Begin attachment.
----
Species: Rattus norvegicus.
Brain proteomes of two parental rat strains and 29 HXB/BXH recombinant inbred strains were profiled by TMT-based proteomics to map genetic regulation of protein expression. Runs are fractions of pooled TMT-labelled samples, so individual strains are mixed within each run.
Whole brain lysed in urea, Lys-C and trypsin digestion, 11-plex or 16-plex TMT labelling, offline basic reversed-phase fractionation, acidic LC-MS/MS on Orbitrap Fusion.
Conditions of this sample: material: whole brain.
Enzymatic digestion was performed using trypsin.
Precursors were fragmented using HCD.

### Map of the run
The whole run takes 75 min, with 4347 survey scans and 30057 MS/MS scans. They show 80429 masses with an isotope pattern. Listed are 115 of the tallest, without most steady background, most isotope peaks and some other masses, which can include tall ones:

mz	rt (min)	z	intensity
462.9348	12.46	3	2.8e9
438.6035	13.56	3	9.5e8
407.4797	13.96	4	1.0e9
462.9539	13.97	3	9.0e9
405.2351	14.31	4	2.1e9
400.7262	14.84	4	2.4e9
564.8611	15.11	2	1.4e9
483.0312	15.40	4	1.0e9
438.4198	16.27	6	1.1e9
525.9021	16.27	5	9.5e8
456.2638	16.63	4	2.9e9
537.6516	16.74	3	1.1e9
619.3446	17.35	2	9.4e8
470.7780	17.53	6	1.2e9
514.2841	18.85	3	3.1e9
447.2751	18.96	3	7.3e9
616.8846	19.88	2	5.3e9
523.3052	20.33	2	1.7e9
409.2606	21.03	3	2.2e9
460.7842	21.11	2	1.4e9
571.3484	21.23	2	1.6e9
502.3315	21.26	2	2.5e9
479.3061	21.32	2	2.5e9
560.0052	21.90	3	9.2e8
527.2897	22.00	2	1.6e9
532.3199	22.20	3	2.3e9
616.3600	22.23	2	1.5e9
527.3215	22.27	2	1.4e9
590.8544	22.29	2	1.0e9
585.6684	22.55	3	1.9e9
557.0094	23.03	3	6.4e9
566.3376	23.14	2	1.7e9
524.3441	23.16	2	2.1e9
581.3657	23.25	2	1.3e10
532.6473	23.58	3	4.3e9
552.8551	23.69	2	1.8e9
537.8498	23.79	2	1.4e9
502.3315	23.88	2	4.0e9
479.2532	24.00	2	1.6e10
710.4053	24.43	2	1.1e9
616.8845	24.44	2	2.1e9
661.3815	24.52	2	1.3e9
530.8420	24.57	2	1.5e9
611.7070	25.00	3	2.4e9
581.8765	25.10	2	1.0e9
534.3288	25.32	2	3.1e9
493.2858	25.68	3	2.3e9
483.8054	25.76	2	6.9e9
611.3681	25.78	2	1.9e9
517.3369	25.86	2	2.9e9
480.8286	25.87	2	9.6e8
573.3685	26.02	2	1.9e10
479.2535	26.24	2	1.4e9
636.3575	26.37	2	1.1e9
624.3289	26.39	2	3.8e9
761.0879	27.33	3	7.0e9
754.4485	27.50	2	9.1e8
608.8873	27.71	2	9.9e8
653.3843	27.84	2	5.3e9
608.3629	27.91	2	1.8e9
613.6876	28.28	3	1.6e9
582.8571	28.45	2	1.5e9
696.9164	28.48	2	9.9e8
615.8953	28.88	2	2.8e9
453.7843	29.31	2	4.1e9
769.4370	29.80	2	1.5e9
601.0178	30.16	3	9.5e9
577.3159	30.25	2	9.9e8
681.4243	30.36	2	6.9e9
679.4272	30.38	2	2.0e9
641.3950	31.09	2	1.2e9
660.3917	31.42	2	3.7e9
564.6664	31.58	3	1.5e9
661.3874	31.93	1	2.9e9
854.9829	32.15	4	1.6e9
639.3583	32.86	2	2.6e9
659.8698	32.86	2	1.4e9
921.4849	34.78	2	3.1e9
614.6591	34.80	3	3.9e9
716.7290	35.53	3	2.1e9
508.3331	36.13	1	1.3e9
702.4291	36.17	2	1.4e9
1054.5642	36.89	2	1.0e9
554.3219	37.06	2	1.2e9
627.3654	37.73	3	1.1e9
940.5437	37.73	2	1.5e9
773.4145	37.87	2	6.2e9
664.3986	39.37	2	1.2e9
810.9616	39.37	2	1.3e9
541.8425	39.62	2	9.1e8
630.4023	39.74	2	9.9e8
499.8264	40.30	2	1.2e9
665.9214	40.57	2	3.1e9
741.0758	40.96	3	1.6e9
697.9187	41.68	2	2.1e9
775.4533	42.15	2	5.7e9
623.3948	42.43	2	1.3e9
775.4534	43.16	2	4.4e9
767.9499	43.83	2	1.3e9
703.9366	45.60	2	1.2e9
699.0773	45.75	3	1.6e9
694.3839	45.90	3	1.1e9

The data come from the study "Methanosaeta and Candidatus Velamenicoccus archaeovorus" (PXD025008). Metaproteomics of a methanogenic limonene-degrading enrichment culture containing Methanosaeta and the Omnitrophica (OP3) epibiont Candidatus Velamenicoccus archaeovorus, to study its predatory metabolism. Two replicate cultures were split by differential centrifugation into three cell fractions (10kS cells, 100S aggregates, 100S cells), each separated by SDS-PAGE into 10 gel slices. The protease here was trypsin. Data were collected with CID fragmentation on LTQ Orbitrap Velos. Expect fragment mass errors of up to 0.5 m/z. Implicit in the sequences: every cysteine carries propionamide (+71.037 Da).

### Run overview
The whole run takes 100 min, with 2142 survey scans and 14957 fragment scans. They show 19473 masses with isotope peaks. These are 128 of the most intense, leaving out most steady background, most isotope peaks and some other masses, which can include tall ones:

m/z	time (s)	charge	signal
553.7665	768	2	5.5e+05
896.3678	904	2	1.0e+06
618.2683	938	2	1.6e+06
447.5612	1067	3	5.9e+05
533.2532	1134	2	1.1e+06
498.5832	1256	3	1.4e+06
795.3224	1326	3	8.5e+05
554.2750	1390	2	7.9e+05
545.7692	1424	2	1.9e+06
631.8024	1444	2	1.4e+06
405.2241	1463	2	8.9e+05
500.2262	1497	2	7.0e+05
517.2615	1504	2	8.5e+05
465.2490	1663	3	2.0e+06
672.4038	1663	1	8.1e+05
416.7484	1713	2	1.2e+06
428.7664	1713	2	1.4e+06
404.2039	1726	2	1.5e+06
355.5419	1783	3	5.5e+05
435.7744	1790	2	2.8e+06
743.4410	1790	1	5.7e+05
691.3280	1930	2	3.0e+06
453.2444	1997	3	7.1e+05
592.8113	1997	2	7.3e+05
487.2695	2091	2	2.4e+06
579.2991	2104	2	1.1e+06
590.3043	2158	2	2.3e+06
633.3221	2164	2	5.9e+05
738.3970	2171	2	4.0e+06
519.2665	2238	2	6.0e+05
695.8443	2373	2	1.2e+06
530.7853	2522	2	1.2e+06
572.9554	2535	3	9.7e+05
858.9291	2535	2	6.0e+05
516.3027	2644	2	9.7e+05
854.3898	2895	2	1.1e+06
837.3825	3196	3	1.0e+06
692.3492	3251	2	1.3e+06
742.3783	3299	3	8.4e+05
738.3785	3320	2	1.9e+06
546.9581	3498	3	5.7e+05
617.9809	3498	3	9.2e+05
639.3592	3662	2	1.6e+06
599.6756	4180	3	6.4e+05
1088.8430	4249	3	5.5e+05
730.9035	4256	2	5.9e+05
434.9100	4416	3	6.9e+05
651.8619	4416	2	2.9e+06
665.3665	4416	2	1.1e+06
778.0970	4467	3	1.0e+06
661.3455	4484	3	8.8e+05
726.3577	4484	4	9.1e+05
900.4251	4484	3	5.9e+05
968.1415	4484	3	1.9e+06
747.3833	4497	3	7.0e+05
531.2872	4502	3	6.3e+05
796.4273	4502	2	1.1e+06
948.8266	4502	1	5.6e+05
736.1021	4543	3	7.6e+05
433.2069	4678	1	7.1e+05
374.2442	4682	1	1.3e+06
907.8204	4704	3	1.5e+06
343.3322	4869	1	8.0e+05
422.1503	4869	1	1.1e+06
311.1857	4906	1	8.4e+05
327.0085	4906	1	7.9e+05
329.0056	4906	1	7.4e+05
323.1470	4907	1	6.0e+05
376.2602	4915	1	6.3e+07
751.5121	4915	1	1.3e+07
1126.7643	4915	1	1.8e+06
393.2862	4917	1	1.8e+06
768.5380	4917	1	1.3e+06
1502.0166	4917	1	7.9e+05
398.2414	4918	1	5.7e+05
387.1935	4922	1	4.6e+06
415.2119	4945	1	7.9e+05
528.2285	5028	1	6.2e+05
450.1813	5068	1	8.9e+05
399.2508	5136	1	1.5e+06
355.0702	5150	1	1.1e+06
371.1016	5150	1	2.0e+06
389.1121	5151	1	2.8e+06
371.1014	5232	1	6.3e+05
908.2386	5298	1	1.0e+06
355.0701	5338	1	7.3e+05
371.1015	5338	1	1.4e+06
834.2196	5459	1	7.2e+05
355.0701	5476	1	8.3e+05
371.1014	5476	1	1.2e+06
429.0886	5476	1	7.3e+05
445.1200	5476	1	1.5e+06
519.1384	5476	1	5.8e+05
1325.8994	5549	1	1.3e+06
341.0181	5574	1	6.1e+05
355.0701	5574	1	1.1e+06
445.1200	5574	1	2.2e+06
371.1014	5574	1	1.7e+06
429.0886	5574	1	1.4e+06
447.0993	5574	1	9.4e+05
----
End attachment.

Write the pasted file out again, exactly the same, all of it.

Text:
Species: Rattus norvegicus.
Brain proteomes of two parental rat strains and 29 HXB/BXH recombinant inbred strains were profiled by TMT-based proteomics to map genetic regulation of protein expression. Runs are fractions of pooled TMT-labelled samples, so individual strains are mixed within each run.
Whole brain lysed in urea, Lys-C and trypsin digestion, 11-plex or 16-plex TMT labelling, offline basic reversed-phase fractionation, acidic LC-MS/MS on Orbitrap Fusion.
Conditions of this sample: material: whole brain.
Enzymatic digestion was performed using trypsin.
Precursors were fragmented using HCD.

### Map of the run
The whole run takes 75 min, with 4347 survey scans and 30057 MS/MS scans. They show 80429 masses with an isotope pattern. Listed are 115 of the tallest, without most steady background, most isotope peaks and some other masses, which can include tall ones:

mz	rt (min)	z	intensity
462.9348	12.46	3	2.8e9
438.6035	13.56	3	9.5e8
407.4797	13.96	4	1.0e9
462.9539	13.97	3	9.0e9
405.2351	14.31	4	2.1e9
400.7262	14.84	4	2.4e9
564.8611	15.11	2	1.4e9
483.0312	15.40	4	1.0e9
438.4198	16.27	6	1.1e9
525.9021	16.27	5	9.5e8
456.2638	16.63	4	2.9e9
537.6516	16.74	3	1.1e9
619.3446	17.35	2	9.4e8
470.7780	17.53	6	1.2e9
514.2841	18.85	3	3.1e9
447.2751	18.96	3	7.3e9
616.8846	19.88	2	5.3e9
523.3052	20.33	2	1.7e9
409.2606	21.03	3	2.2e9
460.7842	21.11	2	1.4e9
571.3484	21.23	2	1.6e9
502.3315	21.26	2	2.5e9
479.3061	21.32	2	2.5e9
560.0052	21.90	3	9.2e8
527.2897	22.00	2	1.6e9
532.3199	22.20	3	2.3e9
616.3600	22.23	2	1.5e9
527.3215	22.27	2	1.4e9
590.8544	22.29	2	1.0e9
585.6684	22.55	3	1.9e9
557.0094	23.03	3	6.4e9
566.3376	23.14	2	1.7e9
524.3441	23.16	2	2.1e9
581.3657	23.25	2	1.3e10
532.6473	23.58	3	4.3e9
552.8551	23.69	2	1.8e9
537.8498	23.79	2	1.4e9
502.3315	23.88	2	4.0e9
479.2532	24.00	2	1.6e10
710.4053	24.43	2	1.1e9
616.8845	24.44	2	2.1e9
661.3815	24.52	2	1.3e9
530.8420	24.57	2	1.5e9
611.7070	25.00	3	2.4e9
581.8765	25.10	2	1.0e9
534.3288	25.32	2	3.1e9
493.2858	25.68	3	2.3e9
483.8054	25.76	2	6.9e9
611.3681	25.78	2	1.9e9
517.3369	25.86	2	2.9e9
480.8286	25.87	2	9.6e8
573.3685	26.02	2	1.9e10
479.2535	26.24	2	1.4e9
636.3575	26.37	2	1.1e9
624.3289	26.39	2	3.8e9
761.0879	27.33	3	7.0e9
754.4485	27.50	2	9.1e8
608.8873	27.71	2	9.9e8
653.3843	27.84	2	5.3e9
608.3629	27.91	2	1.8e9
613.6876	28.28	3	1.6e9
582.8571	28.45	2	1.5e9
696.9164	28.48	2	9.9e8
615.8953	28.88	2	2.8e9
453.7843	29.31	2	4.1e9
769.4370	29.80	2	1.5e9
601.0178	30.16	3	9.5e9
577.3159	30.25	2	9.9e8
681.4243	30.36	2	6.9e9
679.4272	30.38	2	2.0e9
641.3950	31.09	2	1.2e9
660.3917	31.42	2	3.7e9
564.6664	31.58	3	1.5e9
661.3874	31.93	1	2.9e9
854.9829	32.15	4	1.6e9
639.3583	32.86	2	2.6e9
659.8698	32.86	2	1.4e9
921.4849	34.78	2	3.1e9
614.6591	34.80	3	3.9e9
716.7290	35.53	3	2.1e9
508.3331	36.13	1	1.3e9
702.4291	36.17	2	1.4e9
1054.5642	36.89	2	1.0e9
554.3219	37.06	2	1.2e9
627.3654	37.73	3	1.1e9
940.5437	37.73	2	1.5e9
773.4145	37.87	2	6.2e9
664.3986	39.37	2	1.2e9
810.9616	39.37	2	1.3e9
541.8425	39.62	2	9.1e8
630.4023	39.74	2	9.9e8
499.8264	40.30	2	1.2e9
665.9214	40.57	2	3.1e9
741.0758	40.96	3	1.6e9
697.9187	41.68	2	2.1e9
775.4533	42.15	2	5.7e9
623.3948	42.43	2	1.3e9
775.4534	43.16	2	4.4e9
767.9499	43.83	2	1.3e9
703.9366	45.60	2	1.2e9
699.0773	45.75	3	1.6e9
694.3839	45.90	3	1.1e9

The data come from the study "Methanosaeta and Candidatus Velamenicoccus archaeovorus" (PXD025008). Metaproteomics of a methanogenic limonene-degrading enrichment culture containing Methanosaeta and the Omnitrophica (OP3) epibiont Candidatus Velamenicoccus archaeovorus, to study its predatory metabolism. Two replicate cultures were split by differential centrifugation into three cell fractions (10kS cells, 100S aggregates, 100S cells), each separated by SDS-PAGE into 10 gel slices. The protease here was trypsin. Data were collected with CID fragmentation on LTQ Orbitrap Velos. Expect fragment mass errors of up to 0.5 m/z. Implicit in the sequences: every cysteine carries propionamide (+71.037 Da).

### Run overview
The whole run takes 100 min, with 2142 survey scans and 14957 fragment scans. They show 19473 masses with isotope peaks. These are 128 of the most intense, leaving out most steady background, most isotope peaks and some other masses, which can include tall ones:

m/z	time (s)	charge	signal
553.7665	768	2	5.5e+05
896.3678	904	2	1.0e+06
618.2683	938	2	1.6e+06
447.5612	1067	3	5.9e+05
533.2532	1134	2	1.1e+06
498.5832	1256	3	1.4e+06
795.3224	1326	3	8.5e+05
554.2750	1390	2	7.9e+05
545.7692	1424	2	1.9e+06
631.8024	1444	2	1.4e+06
405.2241	1463	2	8.9e+05
500.2262	1497	2	7.0e+05
517.2615	1504	2	8.5e+05
465.2490	1663	3	2.0e+06
672.4038	1663	1	8.1e+05
416.7484	1713	2	1.2e+06
428.7664	1713	2	1.4e+06
404.2039	1726	2	1.5e+06
355.5419	1783	3	5.5e+05
435.7744	1790	2	2.8e+06
743.4410	1790	1	5.7e+05
691.3280	1930	2	3.0e+06
453.2444	1997	3	7.1e+05
592.8113	1997	2	7.3e+05
487.2695	2091	2	2.4e+06
579.2991	2104	2	1.1e+06
590.3043	2158	2	2.3e+06
633.3221	2164	2	5.9e+05
738.3970	2171	2	4.0e+06
519.2665	2238	2	6.0e+05
695.8443	2373	2	1.2e+06
530.7853	2522	2	1.2e+06
572.9554	2535	3	9.7e+05
858.9291	2535	2	6.0e+05
516.3027	2644	2	9.7e+05
854.3898	2895	2	1.1e+06
837.3825	3196	3	1.0e+06
692.3492	3251	2	1.3e+06
742.3783	3299	3	8.4e+05
738.3785	3320	2	1.9e+06
546.9581	3498	3	5.7e+05
617.9809	3498	3	9.2e+05
639.3592	3662	2	1.6e+06
599.6756	4180	3	6.4e+05
1088.8430	4249	3	5.5e+05
730.9035	4256	2	5.9e+05
434.9100	4416	3	6.9e+05
651.8619	4416	2	2.9e+06
665.3665	4416	2	1.1e+06
778.0970	4467	3	1.0e+06
661.3455	4484	3	8.8e+05
726.3577	4484	4	9.1e+05
900.4251	4484	3	5.9e+05
968.1415	4484	3	1.9e+06
747.3833	4497	3	7.0e+05
531.2872	4502	3	6.3e+05
796.4273	4502	2	1.1e+06
948.8266	4502	1	5.6e+05
736.1021	4543	3	7.6e+05
433.2069	4678	1	7.1e+05
374.2442	4682	1	1.3e+06
907.8204	4704	3	1.5e+06
343.3322	4869	1	8.0e+05
422.1503	4869	1	1.1e+06
311.1857	4906	1	8.4e+05
327.0085	4906	1	7.9e+05
329.0056	4906	1	7.4e+05
323.1470	4907	1	6.0e+05
376.2602	4915	1	6.3e+07
751.5121	4915	1	1.3e+07
1126.7643	4915	1	1.8e+06
393.2862	4917	1	1.8e+06
768.5380	4917	1	1.3e+06
1502.0166	4917	1	7.9e+05
398.2414	4918	1	5.7e+05
387.1935	4922	1	4.6e+06
415.2119	4945	1	7.9e+05
528.2285	5028	1	6.2e+05
450.1813	5068	1	8.9e+05
399.2508	5136	1	1.5e+06
355.0702	5150	1	1.1e+06
371.1016	5150	1	2.0e+06
389.1121	5151	1	2.8e+06
371.1014	5232	1	6.3e+05
908.2386	5298	1	1.0e+06
355.0701	5338	1	7.3e+05
371.1015	5338	1	1.4e+06
834.2196	5459	1	7.2e+05
355.0701	5476	1	8.3e+05
371.1014	5476	1	1.2e+06
429.0886	5476	1	7.3e+05
445.1200	5476	1	1.5e+06
519.1384	5476	1	5.8e+05
1325.8994	5549	1	1.3e+06
341.0181	5574	1	6.1e+05
355.0701	5574	1	1.1e+06
445.1200	5574	1	2.2e+06
371.1014	5574	1	1.7e+06
429.0886	5574	1	1.4e+06
447.0993	5574	1	9.4e+05